Selecting Appropriate Data Visualization with PowerBI

Published on October 11, 2017 - by Softcrylic under Analytics

I am sure all of us have dealt with the problem of selecting appropriate data visualization for the data sets we have. The right data visualization will boost the impact of storytelling with data and informed decision making.

Enterprise level business intelligence platforms like PowerBI help in dealing with visualizing volumes of datasets in the most convenient manner.

What is PowerBI?

PowerBI is a powerful business intelligence tool developed by Microsoft that helps users create interactive visualization using business intelligence. Best part is users could create appealing reports and actionable dashboards by themselves without taking external help.

As much as PowerBI is simple and user-friendly, it is also packed with a several visualization options. A lot of people seem to have confusions in deciding the right type of chart for their data.

Let’s understand the different types of charts available in PowerBI in order to select the right one.

Types of data visualization charts available in PowerBI

1. Area Charts

Area charts are based on line charts where the area between the x-axis and the line is filled with some color, pattern or texture.

Area charts are primarily used:

  • to display where a particular trend is headed into the future which facilitates planning
  • in determining the magnitude of the trend for the different categories
  • when you would like to show the trend of your data over time without having to show the exact values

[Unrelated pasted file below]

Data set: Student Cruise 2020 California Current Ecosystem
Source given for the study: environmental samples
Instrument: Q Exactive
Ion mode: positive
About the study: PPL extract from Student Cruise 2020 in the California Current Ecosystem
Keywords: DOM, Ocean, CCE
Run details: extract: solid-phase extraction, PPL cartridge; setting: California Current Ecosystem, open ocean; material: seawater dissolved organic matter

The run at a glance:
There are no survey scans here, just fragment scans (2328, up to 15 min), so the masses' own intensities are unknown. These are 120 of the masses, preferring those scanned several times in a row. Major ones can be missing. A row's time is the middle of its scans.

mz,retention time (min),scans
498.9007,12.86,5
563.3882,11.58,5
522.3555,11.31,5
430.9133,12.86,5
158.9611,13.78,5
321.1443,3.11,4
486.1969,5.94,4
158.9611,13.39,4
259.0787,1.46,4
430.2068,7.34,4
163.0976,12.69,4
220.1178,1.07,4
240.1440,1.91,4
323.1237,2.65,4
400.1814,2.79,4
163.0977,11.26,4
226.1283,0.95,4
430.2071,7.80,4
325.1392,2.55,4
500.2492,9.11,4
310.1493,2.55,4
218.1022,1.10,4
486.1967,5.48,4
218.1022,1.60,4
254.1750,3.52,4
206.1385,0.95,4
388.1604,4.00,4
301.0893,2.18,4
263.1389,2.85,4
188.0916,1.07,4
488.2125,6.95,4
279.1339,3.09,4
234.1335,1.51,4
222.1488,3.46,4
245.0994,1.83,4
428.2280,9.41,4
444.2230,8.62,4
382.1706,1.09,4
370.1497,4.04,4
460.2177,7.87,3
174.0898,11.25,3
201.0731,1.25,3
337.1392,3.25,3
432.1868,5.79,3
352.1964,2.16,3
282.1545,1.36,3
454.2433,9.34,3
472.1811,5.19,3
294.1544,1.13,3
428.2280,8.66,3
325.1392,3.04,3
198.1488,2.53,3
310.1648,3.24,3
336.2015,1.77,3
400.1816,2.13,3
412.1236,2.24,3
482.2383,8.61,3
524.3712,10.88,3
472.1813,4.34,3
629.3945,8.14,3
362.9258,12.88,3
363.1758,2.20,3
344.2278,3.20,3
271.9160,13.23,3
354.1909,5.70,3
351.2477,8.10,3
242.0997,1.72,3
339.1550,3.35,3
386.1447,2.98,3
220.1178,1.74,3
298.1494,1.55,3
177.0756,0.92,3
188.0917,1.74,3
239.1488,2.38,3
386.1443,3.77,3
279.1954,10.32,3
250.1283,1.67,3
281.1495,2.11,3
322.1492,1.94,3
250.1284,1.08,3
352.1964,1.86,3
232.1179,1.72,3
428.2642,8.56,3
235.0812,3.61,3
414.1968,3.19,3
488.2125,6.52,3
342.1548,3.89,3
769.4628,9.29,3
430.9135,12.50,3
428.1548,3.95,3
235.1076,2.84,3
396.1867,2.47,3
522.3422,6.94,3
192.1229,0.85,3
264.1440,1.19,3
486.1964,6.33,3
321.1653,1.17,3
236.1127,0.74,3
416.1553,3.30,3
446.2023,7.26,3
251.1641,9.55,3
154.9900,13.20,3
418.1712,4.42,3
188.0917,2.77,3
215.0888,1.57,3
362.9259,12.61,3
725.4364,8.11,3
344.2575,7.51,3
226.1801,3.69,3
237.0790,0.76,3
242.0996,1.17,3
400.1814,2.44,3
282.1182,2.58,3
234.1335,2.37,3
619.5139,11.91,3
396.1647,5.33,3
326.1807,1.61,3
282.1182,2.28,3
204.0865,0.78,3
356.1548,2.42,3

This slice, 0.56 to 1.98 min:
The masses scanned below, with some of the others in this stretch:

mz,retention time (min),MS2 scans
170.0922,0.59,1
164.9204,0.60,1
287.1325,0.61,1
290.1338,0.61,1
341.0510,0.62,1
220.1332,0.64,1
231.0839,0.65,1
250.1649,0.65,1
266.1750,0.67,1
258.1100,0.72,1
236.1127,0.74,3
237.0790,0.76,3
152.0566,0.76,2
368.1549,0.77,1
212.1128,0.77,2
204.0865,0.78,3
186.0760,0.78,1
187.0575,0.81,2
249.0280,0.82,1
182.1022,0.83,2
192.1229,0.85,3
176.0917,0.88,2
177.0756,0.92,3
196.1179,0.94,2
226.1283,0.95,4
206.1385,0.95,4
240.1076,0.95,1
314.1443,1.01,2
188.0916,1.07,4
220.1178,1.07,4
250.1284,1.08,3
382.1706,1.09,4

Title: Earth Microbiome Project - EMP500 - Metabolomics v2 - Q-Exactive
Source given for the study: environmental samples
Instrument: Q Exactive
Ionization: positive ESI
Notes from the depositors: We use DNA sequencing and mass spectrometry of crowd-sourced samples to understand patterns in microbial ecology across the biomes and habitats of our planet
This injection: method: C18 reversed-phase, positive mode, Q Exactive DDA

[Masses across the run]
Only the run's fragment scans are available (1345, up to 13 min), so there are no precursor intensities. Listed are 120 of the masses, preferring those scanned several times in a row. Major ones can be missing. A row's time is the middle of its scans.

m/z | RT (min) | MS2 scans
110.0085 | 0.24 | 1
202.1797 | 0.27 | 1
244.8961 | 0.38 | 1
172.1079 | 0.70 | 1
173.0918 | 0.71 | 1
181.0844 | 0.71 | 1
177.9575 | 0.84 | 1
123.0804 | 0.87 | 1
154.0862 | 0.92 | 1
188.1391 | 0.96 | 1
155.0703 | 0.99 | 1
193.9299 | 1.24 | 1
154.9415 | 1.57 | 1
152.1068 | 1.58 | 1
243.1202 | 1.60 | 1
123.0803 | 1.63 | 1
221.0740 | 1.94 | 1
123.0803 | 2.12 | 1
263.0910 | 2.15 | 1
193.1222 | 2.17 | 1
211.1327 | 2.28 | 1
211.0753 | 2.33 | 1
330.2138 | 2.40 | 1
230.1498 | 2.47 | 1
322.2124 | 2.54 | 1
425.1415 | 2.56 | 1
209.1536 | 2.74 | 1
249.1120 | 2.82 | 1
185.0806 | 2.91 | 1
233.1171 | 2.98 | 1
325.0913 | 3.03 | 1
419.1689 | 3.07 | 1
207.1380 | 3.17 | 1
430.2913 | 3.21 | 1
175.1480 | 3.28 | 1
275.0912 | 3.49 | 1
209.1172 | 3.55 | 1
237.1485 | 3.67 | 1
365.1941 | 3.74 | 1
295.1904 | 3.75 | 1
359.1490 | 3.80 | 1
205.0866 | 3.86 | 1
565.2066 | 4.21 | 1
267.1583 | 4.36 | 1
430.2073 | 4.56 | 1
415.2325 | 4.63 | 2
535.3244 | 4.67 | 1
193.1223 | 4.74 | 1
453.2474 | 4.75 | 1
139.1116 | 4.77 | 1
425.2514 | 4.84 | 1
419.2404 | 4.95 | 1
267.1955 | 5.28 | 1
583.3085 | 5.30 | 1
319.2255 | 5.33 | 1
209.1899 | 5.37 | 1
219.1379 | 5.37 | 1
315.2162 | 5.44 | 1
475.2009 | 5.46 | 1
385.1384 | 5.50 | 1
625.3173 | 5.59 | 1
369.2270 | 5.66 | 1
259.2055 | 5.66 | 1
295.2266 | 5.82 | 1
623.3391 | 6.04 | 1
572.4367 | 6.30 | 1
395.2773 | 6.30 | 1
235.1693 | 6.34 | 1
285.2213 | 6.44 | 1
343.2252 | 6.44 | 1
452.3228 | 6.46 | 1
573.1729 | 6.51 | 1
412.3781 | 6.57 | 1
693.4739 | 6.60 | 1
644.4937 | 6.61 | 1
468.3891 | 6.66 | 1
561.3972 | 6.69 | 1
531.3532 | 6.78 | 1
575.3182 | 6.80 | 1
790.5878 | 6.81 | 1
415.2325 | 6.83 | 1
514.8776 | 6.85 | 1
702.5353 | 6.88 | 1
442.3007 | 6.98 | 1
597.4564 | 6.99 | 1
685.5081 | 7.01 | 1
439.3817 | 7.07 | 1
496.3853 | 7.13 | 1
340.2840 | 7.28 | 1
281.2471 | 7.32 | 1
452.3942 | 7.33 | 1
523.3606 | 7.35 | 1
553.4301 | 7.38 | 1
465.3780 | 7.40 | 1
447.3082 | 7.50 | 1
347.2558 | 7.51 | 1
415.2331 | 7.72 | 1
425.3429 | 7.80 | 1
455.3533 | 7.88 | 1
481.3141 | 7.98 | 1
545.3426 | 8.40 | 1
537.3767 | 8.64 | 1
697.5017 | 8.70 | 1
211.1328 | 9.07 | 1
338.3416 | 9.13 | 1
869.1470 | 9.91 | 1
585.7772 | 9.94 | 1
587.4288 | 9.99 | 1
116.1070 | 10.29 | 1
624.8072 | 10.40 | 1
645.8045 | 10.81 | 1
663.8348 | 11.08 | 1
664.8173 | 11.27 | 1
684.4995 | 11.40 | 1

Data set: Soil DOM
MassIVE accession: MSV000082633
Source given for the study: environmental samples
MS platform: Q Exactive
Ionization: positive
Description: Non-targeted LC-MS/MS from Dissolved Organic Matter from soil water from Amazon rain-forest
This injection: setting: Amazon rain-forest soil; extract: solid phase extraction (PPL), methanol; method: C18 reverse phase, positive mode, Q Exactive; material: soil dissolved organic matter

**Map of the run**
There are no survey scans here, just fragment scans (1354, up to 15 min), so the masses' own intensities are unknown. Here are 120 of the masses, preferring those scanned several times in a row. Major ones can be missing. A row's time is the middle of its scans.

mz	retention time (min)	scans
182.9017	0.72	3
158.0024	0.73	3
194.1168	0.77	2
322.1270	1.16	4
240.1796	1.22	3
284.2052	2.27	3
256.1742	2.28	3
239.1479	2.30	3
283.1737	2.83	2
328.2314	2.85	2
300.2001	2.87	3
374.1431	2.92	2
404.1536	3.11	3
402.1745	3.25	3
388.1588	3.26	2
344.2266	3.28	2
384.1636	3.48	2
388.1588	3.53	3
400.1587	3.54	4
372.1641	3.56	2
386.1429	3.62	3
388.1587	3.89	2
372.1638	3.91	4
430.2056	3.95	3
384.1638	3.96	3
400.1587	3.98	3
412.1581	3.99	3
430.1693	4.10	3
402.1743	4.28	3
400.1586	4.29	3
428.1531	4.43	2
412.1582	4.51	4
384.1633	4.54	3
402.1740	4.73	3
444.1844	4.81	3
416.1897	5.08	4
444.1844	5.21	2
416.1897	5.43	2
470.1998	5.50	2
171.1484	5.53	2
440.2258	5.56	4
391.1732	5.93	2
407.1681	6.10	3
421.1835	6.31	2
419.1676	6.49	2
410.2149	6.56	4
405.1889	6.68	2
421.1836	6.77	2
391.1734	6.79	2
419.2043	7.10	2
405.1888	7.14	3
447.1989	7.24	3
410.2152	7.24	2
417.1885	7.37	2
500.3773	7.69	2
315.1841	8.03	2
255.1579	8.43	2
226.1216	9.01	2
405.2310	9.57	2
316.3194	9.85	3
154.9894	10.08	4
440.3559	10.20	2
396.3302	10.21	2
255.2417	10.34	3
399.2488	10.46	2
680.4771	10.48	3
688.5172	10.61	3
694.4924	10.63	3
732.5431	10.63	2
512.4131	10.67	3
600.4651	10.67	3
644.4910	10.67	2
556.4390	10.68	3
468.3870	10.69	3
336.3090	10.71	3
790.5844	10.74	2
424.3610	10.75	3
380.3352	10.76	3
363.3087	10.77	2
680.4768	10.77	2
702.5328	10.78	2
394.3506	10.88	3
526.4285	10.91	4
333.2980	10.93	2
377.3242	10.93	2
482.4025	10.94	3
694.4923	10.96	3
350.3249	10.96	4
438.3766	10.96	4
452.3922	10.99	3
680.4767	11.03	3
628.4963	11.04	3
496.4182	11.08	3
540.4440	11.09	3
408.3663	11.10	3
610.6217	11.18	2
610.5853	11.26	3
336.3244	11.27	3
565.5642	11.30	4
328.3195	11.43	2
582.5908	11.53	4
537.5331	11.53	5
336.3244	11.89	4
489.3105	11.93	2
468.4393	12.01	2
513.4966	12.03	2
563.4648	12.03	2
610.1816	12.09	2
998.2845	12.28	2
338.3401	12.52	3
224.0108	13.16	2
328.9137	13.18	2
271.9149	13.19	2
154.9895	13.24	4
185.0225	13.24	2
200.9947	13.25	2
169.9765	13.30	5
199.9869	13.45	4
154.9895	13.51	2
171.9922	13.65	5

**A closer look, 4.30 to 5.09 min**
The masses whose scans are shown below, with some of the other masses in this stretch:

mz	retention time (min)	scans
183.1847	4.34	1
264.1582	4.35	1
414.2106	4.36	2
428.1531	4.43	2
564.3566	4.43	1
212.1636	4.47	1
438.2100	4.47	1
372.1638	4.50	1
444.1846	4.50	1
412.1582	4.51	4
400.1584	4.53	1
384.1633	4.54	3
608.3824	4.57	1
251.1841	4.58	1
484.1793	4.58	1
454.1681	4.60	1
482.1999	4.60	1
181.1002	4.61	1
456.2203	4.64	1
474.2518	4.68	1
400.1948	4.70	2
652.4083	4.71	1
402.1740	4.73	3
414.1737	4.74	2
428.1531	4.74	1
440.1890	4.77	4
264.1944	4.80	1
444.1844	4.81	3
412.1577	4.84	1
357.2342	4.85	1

However, area charts can get overwhelming when dealing with multiple categories.

Google’s musical timeline from the 1950s to 2010 is a good example of area chart.

The below example shows the Number of Units Sold by a Company across different geographic regions over a period of 2 years.

PowerBI Area Charts

From the above chart, it is quite clearly visible that the number of units sold by a company has been on the rise for the past 2 years.

2. Bar Charts

Bar charts are horizontal charts that represents or compares categorical data. They can also be used to represent negative values.
Bar charts are used

  • To identify the number of unique visitors that are visiting a landing page based on country.
  • To identify which products are more popular with customers.

Though bar charts is used to show comparison between data, it cannot be used to study the relationship between those data.

PowerBI Bar Charts

The above chart shows the number of units sold by a company by drawing a comparison between 5 countries (Canada, France, Germany, Mexico and USA). From the above chart, it is evident that Canada has sold the most number of units while Germany has sold the least number of units.

3. Clustered Column Charts

Clustered column charts are quite similar to bar charts, the only difference is that clustered column charts groups the data from the same category into a cluster. The data within clusters can be compared with each other as well as with data from other clusters.

For example, the quarterly sales of each product can be grouped together. Each product will have 4 bars representing each quarter: Q1, Q2, Q3 and Q4. This can help identify which product is generating a lot of revenue and this lets you see how each product’s sales has changed over time.

PowerBI Clustered Column Charts

4. Combo Charts

Combo charts as the name implies is a combination of column chart and line chart. Combo charts are used to combine measure values that are normally hard to combine because they belong to different scales like units sold and revenue.

For example, combo charts can be used when you want to compare the actual sales for a company against the budget allocated to achieve the sales.

PowerBI Combo Charts

5. Doughnut charts